and useful, and be an honor to
yourself and to the world? Have
vou forgotten all this? It cannot
"Stop and think what you do
when you pronounce your father
and mother burdens. -Consider
that the vigor of life is gone, that
they have Tiecome weak and de
pendent, and that their poor old
hearts need cheering by kind
wuiuo suu yioou. oiunco,
shadows ot their lives are leDgtn-
en ing their sun is about to set.
Then be careful that you cause no
cloud to settle and obscure the
glory of that sunset.
"Your father's growing old,
His sight is very dim ;
He leans on his faithful staff,
For he's weak in every limb.
His eyes are well nigh-told,
His earthly hopes are fled,
He soon will slumber cold
Among the silent dead.
"Your mother's old, weakj.
Her locks are thin and gray ;
Her aged form is bent,
She will soon pass away.
The one who loves you ever,
You shall never see no more,
Until you cross, the river,
And stand on the other shore.
"Be kind to the old folks, then,
They've done enough for you ;
They've braved the storms of life,
With spirits strong and true ;
Ana now, when age has come.
And earthly hopes have fled,
Oh, share with them your home,
And cheer their dying bed.
O. A. G..T-. in Wingate Messenger.
Long Wait. -
Bill Nye when a young man once
made an engagement with a lady
friend of his to take her driving on
a Sunday afternoon. The appoint
ed day came, but at the livery
stable all the horsps were taken
save one old: shaky, exceedingly
Mr. Nye hired the nag and
dTove to his friend's house.
The lady let him wait nearly an
hour before she was ready, and
then on viewing the disreputable
outfit flatly refused to accompany
Mr. Nye. .
ItllTI It 1 1
"wny, sue exclaimed sneer
ingly, "that horse may die of age
at any moment.
"Madam, ' j Mr. Nye replied,
,4when I arrived, that horse was
a prancing young steed." Har
The 2 1-4 Cent Rate Law Causing Consider
abla Agnation. Much of Public Interest.
Especial to the Charlotte Ob
server, from A8heville,dated July
18th, says : . -
Before Judge Spears Reynolds
iu the city police court this morn
ing at 9 o'clock District Passenger
Agent James H. Wood, of the
Southern Railway, also a member
of the board of aldermen of Ashe
ville, and O. C. Wilson, ticket sel
ler for the Southern at the local
passenger station, were tried on a
charge of violating the new State
rate law of 2 1-4 cents a mile for
transportation, convicted and sen
tenced to the county chain gang
for 30 days each.
Messr8.Wood aud Wilson, ar
rested last night, remained in the
custody of a deputy sheriff at a
local hctel during the night and
were in court promptly, at 9
o'clock this morning. The cases
wejd called first. The prosecnting
witness, T. J. Harmon, went on
the stand and testified that Sun
day he purchased a ticket from
Asheville to Canton from Ticket
Seller Wilson, that the distance
was 20 miles and that for the tick
et he was-charged 60 cents, a sum
greater than 2 1-4 cents pel mile.
The Observer's Raleigh corres
pondent, of Friday, gives out the
the following r
The sensational trial of the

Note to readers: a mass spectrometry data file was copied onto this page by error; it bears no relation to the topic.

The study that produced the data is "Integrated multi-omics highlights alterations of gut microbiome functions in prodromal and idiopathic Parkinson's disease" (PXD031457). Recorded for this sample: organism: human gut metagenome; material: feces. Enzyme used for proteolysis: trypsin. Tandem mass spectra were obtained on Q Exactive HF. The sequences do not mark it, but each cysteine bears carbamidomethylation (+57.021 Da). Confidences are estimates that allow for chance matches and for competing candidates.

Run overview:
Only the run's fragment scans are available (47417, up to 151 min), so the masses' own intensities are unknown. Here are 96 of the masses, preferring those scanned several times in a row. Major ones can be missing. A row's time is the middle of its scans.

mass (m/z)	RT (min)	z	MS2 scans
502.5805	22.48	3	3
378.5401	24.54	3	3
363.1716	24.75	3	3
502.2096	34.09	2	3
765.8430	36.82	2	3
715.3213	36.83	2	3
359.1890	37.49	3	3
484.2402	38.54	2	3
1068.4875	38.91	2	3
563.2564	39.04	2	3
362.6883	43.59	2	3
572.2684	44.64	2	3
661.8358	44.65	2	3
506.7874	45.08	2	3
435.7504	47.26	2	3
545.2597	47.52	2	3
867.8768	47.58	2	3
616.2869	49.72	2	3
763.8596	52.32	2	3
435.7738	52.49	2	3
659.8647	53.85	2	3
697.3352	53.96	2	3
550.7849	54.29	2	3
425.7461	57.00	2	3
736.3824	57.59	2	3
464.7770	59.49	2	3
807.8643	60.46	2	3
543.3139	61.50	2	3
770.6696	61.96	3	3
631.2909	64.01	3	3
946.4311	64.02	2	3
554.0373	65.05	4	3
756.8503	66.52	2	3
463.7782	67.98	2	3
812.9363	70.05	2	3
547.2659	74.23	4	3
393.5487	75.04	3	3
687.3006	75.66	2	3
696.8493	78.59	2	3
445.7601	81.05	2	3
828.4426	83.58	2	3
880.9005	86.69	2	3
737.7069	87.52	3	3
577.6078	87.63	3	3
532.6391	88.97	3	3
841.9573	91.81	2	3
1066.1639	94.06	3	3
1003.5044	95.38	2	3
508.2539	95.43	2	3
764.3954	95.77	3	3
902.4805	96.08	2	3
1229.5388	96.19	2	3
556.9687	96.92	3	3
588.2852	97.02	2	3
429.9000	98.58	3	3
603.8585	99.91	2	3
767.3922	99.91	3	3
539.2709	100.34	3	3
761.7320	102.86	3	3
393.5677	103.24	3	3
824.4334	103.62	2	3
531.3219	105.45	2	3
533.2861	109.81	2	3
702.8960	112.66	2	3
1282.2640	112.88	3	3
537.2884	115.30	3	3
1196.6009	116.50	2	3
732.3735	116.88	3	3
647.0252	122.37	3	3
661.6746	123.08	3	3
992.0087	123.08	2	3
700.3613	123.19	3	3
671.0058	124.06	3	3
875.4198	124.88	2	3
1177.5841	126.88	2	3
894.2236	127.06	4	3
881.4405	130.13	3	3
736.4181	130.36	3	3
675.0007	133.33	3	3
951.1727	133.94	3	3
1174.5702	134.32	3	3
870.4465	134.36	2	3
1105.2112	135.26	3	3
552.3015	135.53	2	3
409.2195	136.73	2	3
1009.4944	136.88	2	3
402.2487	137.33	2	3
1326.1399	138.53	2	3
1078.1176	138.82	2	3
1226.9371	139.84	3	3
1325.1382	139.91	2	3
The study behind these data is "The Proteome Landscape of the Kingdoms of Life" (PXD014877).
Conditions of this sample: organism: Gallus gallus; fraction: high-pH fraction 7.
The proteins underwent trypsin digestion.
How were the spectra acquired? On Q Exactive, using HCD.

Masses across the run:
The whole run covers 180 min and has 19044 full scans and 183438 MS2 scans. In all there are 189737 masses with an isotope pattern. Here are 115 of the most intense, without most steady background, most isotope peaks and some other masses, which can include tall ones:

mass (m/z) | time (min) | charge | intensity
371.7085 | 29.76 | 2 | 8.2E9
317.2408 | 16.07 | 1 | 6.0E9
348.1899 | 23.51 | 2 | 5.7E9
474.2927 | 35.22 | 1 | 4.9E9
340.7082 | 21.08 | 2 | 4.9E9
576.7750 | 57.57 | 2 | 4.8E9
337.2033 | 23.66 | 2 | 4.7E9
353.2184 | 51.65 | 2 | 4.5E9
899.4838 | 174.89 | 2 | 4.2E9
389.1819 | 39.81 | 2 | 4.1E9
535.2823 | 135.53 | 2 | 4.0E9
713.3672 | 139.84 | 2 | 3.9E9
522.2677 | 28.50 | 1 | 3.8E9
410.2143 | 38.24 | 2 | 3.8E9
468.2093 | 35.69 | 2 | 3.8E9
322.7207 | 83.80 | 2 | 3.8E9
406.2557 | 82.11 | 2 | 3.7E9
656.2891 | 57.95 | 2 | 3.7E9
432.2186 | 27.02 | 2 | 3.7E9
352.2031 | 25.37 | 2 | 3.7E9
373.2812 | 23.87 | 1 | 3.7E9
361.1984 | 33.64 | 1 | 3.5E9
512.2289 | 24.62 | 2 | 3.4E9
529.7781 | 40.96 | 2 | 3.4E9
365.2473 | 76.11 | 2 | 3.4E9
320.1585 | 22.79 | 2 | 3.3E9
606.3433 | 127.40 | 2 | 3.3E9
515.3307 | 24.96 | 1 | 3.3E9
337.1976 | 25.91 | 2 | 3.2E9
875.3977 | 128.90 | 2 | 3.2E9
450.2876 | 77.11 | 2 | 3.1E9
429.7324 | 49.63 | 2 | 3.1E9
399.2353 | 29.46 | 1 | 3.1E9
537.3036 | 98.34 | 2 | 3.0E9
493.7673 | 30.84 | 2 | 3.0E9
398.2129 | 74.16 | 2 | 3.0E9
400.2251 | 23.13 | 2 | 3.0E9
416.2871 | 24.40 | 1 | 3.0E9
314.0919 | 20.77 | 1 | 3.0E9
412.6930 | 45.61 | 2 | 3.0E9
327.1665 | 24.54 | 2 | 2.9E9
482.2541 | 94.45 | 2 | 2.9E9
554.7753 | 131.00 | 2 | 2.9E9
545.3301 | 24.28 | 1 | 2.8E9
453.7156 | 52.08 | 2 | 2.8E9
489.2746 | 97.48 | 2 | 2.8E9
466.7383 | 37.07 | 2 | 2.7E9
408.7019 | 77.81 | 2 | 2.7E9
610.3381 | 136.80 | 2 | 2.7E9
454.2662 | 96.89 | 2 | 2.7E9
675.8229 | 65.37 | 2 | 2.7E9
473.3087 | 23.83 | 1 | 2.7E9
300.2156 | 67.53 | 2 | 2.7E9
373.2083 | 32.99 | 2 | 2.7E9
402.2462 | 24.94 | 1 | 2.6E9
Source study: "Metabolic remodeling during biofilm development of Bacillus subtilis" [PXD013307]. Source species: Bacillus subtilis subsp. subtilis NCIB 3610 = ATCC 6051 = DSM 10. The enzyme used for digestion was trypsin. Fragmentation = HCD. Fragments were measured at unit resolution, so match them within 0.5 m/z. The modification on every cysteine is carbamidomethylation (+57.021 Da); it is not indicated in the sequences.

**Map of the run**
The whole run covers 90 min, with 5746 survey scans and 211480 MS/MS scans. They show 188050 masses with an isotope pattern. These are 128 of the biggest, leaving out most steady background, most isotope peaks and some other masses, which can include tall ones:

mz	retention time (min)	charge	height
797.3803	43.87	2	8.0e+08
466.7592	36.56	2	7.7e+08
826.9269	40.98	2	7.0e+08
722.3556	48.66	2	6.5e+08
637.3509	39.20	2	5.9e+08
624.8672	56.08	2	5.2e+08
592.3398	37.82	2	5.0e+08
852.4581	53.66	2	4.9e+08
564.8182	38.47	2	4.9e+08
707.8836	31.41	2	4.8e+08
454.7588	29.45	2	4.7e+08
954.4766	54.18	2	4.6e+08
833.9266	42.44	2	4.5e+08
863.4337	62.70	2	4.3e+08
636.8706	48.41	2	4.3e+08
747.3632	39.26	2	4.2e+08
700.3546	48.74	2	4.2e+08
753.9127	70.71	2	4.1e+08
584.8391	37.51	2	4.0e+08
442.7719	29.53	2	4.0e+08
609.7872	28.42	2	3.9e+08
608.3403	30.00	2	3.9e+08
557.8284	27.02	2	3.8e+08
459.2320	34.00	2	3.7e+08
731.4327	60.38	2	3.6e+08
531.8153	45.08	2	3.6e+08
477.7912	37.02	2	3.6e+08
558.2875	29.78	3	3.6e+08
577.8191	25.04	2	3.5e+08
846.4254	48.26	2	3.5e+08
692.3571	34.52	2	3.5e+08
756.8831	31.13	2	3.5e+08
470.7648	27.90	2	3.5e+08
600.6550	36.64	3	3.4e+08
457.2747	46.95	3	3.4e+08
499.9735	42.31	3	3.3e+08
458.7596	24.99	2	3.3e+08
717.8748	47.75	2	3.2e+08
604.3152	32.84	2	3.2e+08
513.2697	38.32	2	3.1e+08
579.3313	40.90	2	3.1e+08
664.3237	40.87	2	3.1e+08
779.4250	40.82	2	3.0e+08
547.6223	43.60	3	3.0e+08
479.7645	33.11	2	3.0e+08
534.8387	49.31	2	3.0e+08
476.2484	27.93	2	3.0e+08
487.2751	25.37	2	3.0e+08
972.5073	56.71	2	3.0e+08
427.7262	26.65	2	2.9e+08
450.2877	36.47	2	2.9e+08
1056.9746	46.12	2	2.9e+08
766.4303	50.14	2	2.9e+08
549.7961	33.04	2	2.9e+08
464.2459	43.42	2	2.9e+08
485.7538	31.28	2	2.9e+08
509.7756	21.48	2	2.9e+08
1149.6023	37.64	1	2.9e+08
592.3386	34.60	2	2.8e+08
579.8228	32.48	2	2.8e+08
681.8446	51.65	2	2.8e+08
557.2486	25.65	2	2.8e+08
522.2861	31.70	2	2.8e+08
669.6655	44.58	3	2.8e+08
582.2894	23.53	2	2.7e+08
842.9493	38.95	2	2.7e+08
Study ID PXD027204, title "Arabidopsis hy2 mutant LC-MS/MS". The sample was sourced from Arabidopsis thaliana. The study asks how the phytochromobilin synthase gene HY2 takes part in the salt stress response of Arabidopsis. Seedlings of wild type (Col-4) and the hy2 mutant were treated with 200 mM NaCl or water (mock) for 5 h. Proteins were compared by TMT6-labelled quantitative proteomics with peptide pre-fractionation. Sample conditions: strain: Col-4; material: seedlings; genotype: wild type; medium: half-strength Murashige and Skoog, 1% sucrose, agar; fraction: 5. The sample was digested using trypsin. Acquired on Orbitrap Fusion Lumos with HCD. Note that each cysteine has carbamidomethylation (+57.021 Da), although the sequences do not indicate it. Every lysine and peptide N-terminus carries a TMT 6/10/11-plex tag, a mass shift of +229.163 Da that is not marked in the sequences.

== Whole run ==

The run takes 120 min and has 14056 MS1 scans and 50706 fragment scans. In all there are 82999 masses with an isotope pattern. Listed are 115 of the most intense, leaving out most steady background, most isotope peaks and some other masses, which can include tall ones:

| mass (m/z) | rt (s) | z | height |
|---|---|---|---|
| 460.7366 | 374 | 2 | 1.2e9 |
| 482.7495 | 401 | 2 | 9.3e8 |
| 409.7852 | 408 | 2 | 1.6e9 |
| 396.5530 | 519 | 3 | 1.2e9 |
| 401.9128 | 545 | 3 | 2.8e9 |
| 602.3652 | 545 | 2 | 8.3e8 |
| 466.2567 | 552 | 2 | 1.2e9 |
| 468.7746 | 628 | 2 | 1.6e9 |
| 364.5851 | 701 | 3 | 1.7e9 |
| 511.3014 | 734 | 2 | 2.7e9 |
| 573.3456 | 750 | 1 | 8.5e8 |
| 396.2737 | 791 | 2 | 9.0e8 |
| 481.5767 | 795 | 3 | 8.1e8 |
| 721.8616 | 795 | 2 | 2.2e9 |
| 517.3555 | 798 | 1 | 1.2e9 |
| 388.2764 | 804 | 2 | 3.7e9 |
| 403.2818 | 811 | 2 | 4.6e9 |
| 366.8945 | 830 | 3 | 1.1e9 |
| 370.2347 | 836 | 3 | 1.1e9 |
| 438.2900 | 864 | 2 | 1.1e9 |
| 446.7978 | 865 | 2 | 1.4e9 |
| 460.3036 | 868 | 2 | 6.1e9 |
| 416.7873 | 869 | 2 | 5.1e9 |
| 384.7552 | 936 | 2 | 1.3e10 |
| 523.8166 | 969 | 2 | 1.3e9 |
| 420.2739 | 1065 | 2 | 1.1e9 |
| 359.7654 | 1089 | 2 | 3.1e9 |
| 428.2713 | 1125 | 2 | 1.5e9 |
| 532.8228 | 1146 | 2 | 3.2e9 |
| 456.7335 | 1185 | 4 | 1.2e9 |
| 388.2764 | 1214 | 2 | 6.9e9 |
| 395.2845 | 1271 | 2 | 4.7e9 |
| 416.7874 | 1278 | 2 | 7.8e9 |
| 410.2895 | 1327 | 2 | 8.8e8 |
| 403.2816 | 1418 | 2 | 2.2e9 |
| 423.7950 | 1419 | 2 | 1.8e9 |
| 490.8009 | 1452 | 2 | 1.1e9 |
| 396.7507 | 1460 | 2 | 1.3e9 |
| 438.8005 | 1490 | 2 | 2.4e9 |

Southern Railway Company and
City Ticket Agent Green fof vio
lating the new State 2 cent pas
senger rate law which threatened
an interference of a Federal court
process to arrest-the trial in the
State court, terminated this eve
ning in the State court with a
verdict of guilty both as to the
Southern and Agent Green and
the imposing of a $30,000 fine, on
the Southern and a nominal fine
on Agent Green who pledgpd him
self not to further violate the
law. Green was given the choice
of abandoning the sale of tickets
and paying a nominal fine or
standing out against the State
curt and receiving a sentence to
prison and possibly to the chain
gang. In-choosing to pay a fine
he stated he felt he was guilty of
no- wrong; but he had an aged
and ill mother who could: not un
derstand the situation and, lest
further resistance might etnbitler
her life, he would not resist fur
ther. , The understanding is that
Green will be given some other
position with the Southern.
"However, issues may end for
the Southern at Asheville the
case will probably be carried right
up to the United States Supreme
Court and there will be affidavits
setting out that the prosecution
I of the southern s agent is as
Raleigh forcing their agents
leave their service, thereby wrck
ing the business of the company
Southern counsel claim they score
an advautage by Green's having
been forced from their service
" As . to the fine of " $30,000 the
Southern has ten days in which to
file notice of appeal.
We are having a good season.
Had gentle rain Friday night and
Saturday fore non.
Uorn is looking well. Uotton is
growing, but it is lats. HloomB
are very scarce. t
New wheat is considerably
Most farmers have their crops
in g od shape. Only a very few
in the grass.
Robert " Josey grew tired and
lonesome living by himself, so h"
took Calvin Pethel aud family in
Mr. Pethel is quite a talker and
will help Mr. Josey out consider
ably. J. F. Park has gone over to
Rockwell to work at the carpen
ter trade. He is working for J.
Lawson Klnttz who is erecting
Albert Heilig's residence.
Wise Counsel From the South.
"I want to give sm yaluabl.
advice to those who suffer with
lame back and kidney trouble."
Bays J. R. Blankenship, of Beck,
Tenn. "I have proved to an ab
solu.e certainty, that Electric
Bitters will positively cure this
distressing condition. The first
bottle gave me great relief and
after taking a few more bottles, I
I was completely cured; so oom
J pletely that it becomes a pleasure
; to recommend thhi great remedy."
- Sold under guarantee by all drug
$500 Raised for the Mclyer Memorial
Fund. Something About Growing Onions.
Stat esvllle Landmark, July 16-19,
' Stfctesville District Conference,
M. E Church, South, meets at
Mt. Zion church, Cornelius, July
25th to 28th, Rev. J. H. Weaver,
of Lenoir, presiding.
Nat Smith, an aged negro mer
chant and land owner of Belmont,
the negro Suburb east ot town,
was married this week to Maggie
Waddell, a negro widow f the
same community. The groom is
about 60 years old and the bride
"Did you know that the com
pletion of what new building is
now underway in Statesvillo
means about $500,000 . expendi
ture by the builders?" -This did
seem startling and enormous at
first blush but come to think of it
the citizen who asked the ques
tion is about right.
The meeting aV the court house